About this Research Topic
This issue will discuss Pain in Rheumatic Diseases an autoimmune and inflammatory disease that affect joints tendons, ligaments, bones, and muscles. Among them are many types of arthritis, a term used for a condition that affect joints. Common symptoms include Joint pain, Loss of motion in a joint or joints and Inflammation.
The topics discussed in this issue include but are not limited to: Basic mechanisms of pain in Rheumatoid arthritis (RA), osteoarthritis (OA) and fibromyalgia. Using pre-clinical and clinical models to understand physiopathological aspects and development of disease, molecules involved with pain/inflammation modulation. Sex differences in models of pain.
The goal of this Research Topic is to bring together a collection of review and researcher papers that collectively will contribute for a better understanding of pain in rheumatic diseases. In so doing, these insights can be a source used not only to understand the disease but also a font of new molecules involved with the development of and how modulating these molecules can contribute to better treat pain in rheumatic disease.
We welcome the submission of manuscripts including, but not limited to, the following topics: Special focus will be given (but is not restricted) to:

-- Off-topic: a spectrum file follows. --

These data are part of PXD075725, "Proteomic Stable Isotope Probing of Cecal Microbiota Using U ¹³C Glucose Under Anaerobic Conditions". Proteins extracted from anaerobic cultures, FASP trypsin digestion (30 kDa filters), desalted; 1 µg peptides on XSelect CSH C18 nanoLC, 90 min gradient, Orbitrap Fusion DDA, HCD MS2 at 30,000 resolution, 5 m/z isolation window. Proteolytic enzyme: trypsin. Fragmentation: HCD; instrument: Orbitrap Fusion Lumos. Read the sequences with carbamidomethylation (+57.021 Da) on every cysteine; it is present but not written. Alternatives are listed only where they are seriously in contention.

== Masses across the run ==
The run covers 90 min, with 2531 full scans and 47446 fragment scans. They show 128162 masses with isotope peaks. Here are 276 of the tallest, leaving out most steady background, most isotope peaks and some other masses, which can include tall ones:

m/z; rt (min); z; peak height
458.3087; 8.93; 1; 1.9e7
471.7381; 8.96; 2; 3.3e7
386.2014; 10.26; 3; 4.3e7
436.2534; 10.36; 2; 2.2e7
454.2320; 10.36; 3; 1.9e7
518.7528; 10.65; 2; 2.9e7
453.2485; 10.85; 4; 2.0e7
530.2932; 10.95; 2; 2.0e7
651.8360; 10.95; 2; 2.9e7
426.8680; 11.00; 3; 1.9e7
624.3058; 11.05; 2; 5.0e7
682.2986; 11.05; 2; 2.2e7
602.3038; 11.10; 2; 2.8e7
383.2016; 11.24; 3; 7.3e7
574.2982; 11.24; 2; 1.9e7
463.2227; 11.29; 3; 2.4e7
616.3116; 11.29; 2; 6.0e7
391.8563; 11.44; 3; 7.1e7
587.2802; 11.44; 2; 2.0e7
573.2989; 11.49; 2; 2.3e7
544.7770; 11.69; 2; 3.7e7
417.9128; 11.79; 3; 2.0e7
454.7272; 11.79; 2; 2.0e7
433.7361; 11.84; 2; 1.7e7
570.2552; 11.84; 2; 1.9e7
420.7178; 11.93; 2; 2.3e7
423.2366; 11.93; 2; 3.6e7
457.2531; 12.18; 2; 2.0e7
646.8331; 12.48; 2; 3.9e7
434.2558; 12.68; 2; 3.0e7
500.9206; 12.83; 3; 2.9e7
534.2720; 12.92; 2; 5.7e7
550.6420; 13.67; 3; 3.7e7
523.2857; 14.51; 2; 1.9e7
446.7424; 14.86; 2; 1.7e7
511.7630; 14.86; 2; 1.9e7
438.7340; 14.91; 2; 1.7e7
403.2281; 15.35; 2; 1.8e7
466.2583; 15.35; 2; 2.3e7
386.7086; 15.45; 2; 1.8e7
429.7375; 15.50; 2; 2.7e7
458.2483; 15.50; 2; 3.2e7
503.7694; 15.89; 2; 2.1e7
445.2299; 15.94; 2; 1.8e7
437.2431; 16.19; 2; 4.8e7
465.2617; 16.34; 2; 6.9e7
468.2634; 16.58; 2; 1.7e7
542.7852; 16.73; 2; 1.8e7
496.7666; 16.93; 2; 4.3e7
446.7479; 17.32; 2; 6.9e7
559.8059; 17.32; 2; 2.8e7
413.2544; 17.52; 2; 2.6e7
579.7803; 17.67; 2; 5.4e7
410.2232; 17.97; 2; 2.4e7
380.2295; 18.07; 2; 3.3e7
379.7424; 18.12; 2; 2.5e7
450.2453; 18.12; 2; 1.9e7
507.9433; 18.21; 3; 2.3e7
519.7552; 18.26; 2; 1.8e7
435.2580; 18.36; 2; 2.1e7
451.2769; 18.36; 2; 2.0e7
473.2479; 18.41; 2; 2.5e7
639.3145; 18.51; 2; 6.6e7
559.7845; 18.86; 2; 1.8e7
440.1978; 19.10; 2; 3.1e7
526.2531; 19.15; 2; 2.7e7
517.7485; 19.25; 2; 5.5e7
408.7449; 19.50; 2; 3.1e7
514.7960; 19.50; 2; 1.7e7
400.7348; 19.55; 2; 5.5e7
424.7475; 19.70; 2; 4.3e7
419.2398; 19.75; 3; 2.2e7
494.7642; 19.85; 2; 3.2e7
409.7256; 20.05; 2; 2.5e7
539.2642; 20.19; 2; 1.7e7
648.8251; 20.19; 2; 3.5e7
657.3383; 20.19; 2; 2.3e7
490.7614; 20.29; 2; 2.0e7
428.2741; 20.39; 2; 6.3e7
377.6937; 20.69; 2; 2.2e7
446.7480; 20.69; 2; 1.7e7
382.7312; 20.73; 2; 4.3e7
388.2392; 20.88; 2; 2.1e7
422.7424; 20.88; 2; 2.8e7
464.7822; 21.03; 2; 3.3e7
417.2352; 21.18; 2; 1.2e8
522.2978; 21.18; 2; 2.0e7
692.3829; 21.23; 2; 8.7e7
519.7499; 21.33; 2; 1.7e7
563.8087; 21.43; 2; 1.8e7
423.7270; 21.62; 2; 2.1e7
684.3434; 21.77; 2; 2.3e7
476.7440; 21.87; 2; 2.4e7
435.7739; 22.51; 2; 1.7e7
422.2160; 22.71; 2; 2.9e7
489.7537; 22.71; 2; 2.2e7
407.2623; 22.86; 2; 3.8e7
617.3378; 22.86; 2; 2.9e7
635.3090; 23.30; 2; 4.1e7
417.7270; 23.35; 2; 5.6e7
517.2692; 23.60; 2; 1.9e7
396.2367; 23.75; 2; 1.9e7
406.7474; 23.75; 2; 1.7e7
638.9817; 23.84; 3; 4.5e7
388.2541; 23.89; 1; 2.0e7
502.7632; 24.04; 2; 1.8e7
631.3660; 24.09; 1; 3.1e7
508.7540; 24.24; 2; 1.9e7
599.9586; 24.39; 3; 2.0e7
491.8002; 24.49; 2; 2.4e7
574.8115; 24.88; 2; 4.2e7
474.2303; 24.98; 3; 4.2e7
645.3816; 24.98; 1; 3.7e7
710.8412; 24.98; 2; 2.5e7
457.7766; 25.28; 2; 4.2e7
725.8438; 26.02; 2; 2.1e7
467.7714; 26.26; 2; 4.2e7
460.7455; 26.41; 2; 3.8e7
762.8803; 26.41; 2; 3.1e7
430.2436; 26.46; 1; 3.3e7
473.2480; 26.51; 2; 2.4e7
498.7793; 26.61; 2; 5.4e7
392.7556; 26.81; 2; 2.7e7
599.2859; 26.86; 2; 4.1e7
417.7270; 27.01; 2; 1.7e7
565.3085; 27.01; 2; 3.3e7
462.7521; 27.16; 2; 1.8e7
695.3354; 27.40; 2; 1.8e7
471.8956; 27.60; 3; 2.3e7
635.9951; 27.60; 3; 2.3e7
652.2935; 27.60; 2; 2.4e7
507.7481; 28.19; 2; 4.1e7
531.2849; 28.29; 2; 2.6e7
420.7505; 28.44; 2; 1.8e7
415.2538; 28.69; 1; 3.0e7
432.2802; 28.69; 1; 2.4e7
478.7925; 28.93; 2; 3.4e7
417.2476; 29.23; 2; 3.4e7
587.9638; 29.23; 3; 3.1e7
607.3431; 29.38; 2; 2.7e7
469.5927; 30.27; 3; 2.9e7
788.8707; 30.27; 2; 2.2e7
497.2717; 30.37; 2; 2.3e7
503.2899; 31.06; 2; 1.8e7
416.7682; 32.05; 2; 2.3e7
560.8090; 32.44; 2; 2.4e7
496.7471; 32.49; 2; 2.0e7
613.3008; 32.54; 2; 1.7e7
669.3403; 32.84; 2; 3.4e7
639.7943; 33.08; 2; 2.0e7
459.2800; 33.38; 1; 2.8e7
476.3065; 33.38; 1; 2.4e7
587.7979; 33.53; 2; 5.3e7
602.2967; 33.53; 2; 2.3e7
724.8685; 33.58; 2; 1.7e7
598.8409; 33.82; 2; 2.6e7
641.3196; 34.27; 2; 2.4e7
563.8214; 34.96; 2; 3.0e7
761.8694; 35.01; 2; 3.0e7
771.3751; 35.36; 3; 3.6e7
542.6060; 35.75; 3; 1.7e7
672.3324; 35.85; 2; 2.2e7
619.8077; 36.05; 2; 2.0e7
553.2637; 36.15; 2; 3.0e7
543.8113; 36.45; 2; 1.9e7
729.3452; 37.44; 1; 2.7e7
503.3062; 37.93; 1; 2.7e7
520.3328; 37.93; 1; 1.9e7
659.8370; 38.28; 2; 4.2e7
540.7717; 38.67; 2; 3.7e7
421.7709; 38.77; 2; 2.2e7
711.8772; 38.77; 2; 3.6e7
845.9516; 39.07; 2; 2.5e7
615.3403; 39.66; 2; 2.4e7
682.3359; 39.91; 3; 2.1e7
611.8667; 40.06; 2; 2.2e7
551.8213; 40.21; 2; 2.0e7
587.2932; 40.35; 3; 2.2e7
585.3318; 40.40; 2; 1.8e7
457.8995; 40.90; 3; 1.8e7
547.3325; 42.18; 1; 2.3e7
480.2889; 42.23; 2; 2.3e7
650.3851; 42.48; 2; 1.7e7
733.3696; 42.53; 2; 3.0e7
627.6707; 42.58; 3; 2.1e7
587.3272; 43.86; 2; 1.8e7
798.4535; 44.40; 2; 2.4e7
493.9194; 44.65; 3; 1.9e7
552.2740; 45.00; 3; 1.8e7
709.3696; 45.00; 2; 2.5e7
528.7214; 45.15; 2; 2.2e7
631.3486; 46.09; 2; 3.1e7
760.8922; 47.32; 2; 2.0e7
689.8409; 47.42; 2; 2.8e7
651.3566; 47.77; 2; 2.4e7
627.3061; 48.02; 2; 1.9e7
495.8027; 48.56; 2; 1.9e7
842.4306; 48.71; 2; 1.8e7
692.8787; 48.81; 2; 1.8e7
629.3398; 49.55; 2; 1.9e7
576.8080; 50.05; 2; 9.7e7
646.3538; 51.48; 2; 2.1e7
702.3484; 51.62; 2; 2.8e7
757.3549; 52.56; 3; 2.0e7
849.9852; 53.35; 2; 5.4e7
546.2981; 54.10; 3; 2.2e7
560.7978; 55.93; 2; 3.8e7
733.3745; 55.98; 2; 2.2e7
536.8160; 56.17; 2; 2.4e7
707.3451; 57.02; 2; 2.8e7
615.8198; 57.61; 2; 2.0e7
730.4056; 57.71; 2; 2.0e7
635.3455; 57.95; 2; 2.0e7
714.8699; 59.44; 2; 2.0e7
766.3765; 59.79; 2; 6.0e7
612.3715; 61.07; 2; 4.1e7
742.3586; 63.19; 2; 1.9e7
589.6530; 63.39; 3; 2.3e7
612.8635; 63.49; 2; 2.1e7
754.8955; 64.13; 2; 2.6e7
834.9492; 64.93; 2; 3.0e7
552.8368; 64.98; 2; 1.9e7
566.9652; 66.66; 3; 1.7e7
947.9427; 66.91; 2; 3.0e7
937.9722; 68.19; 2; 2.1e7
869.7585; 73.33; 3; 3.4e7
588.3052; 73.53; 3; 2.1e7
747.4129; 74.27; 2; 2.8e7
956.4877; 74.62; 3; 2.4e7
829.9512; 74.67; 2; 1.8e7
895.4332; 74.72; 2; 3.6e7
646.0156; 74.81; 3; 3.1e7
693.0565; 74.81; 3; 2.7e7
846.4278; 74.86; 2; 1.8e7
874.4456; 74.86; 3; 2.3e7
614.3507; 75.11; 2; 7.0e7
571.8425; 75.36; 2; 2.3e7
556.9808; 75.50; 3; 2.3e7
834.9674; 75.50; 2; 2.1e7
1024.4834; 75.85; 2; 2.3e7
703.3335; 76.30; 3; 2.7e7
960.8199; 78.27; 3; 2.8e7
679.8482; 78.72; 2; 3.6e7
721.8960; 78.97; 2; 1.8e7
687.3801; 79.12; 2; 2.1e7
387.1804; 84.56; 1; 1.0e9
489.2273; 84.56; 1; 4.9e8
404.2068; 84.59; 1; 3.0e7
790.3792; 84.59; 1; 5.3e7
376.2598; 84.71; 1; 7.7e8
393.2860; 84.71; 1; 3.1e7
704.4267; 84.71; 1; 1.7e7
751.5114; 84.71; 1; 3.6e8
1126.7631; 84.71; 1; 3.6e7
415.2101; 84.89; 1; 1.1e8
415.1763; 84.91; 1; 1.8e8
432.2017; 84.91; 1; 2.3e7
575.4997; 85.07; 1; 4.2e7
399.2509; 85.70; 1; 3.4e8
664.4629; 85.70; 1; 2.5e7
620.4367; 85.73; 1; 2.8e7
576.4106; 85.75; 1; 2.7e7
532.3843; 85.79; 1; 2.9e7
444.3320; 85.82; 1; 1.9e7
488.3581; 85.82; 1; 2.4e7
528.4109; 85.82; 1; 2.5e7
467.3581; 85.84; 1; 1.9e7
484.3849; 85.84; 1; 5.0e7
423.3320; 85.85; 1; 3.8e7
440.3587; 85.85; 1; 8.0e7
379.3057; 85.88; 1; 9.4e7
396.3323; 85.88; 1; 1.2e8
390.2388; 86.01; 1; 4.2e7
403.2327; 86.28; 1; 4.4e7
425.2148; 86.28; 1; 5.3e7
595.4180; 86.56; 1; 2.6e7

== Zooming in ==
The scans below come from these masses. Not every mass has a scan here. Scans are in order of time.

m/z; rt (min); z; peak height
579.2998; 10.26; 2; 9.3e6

• Animal models of pain processing and development of rheumatic diseases and their pharmacological characterization using clinically available analgesic agents
- Rheumatoid Arthritis, osteoarthritis, and fibromyalgia due on its higher incidence among the arthritic diseases.
- • Pathobiological insights generated by pre-clinical models
• New mechanisms related to inflammation and neuronal sensitization during rheumatic diseases development.
Keywords: Analgesic Agents, Animal Models, Rheumatic Disease
Important Note: All contributions to this Research Topic must be within the scope of the section and journal to which they are submitted, as defined in their mission statements. Frontiers reserves the right to guide an out-of-scope manuscript to a more suitable section or journal at any stage of peer review.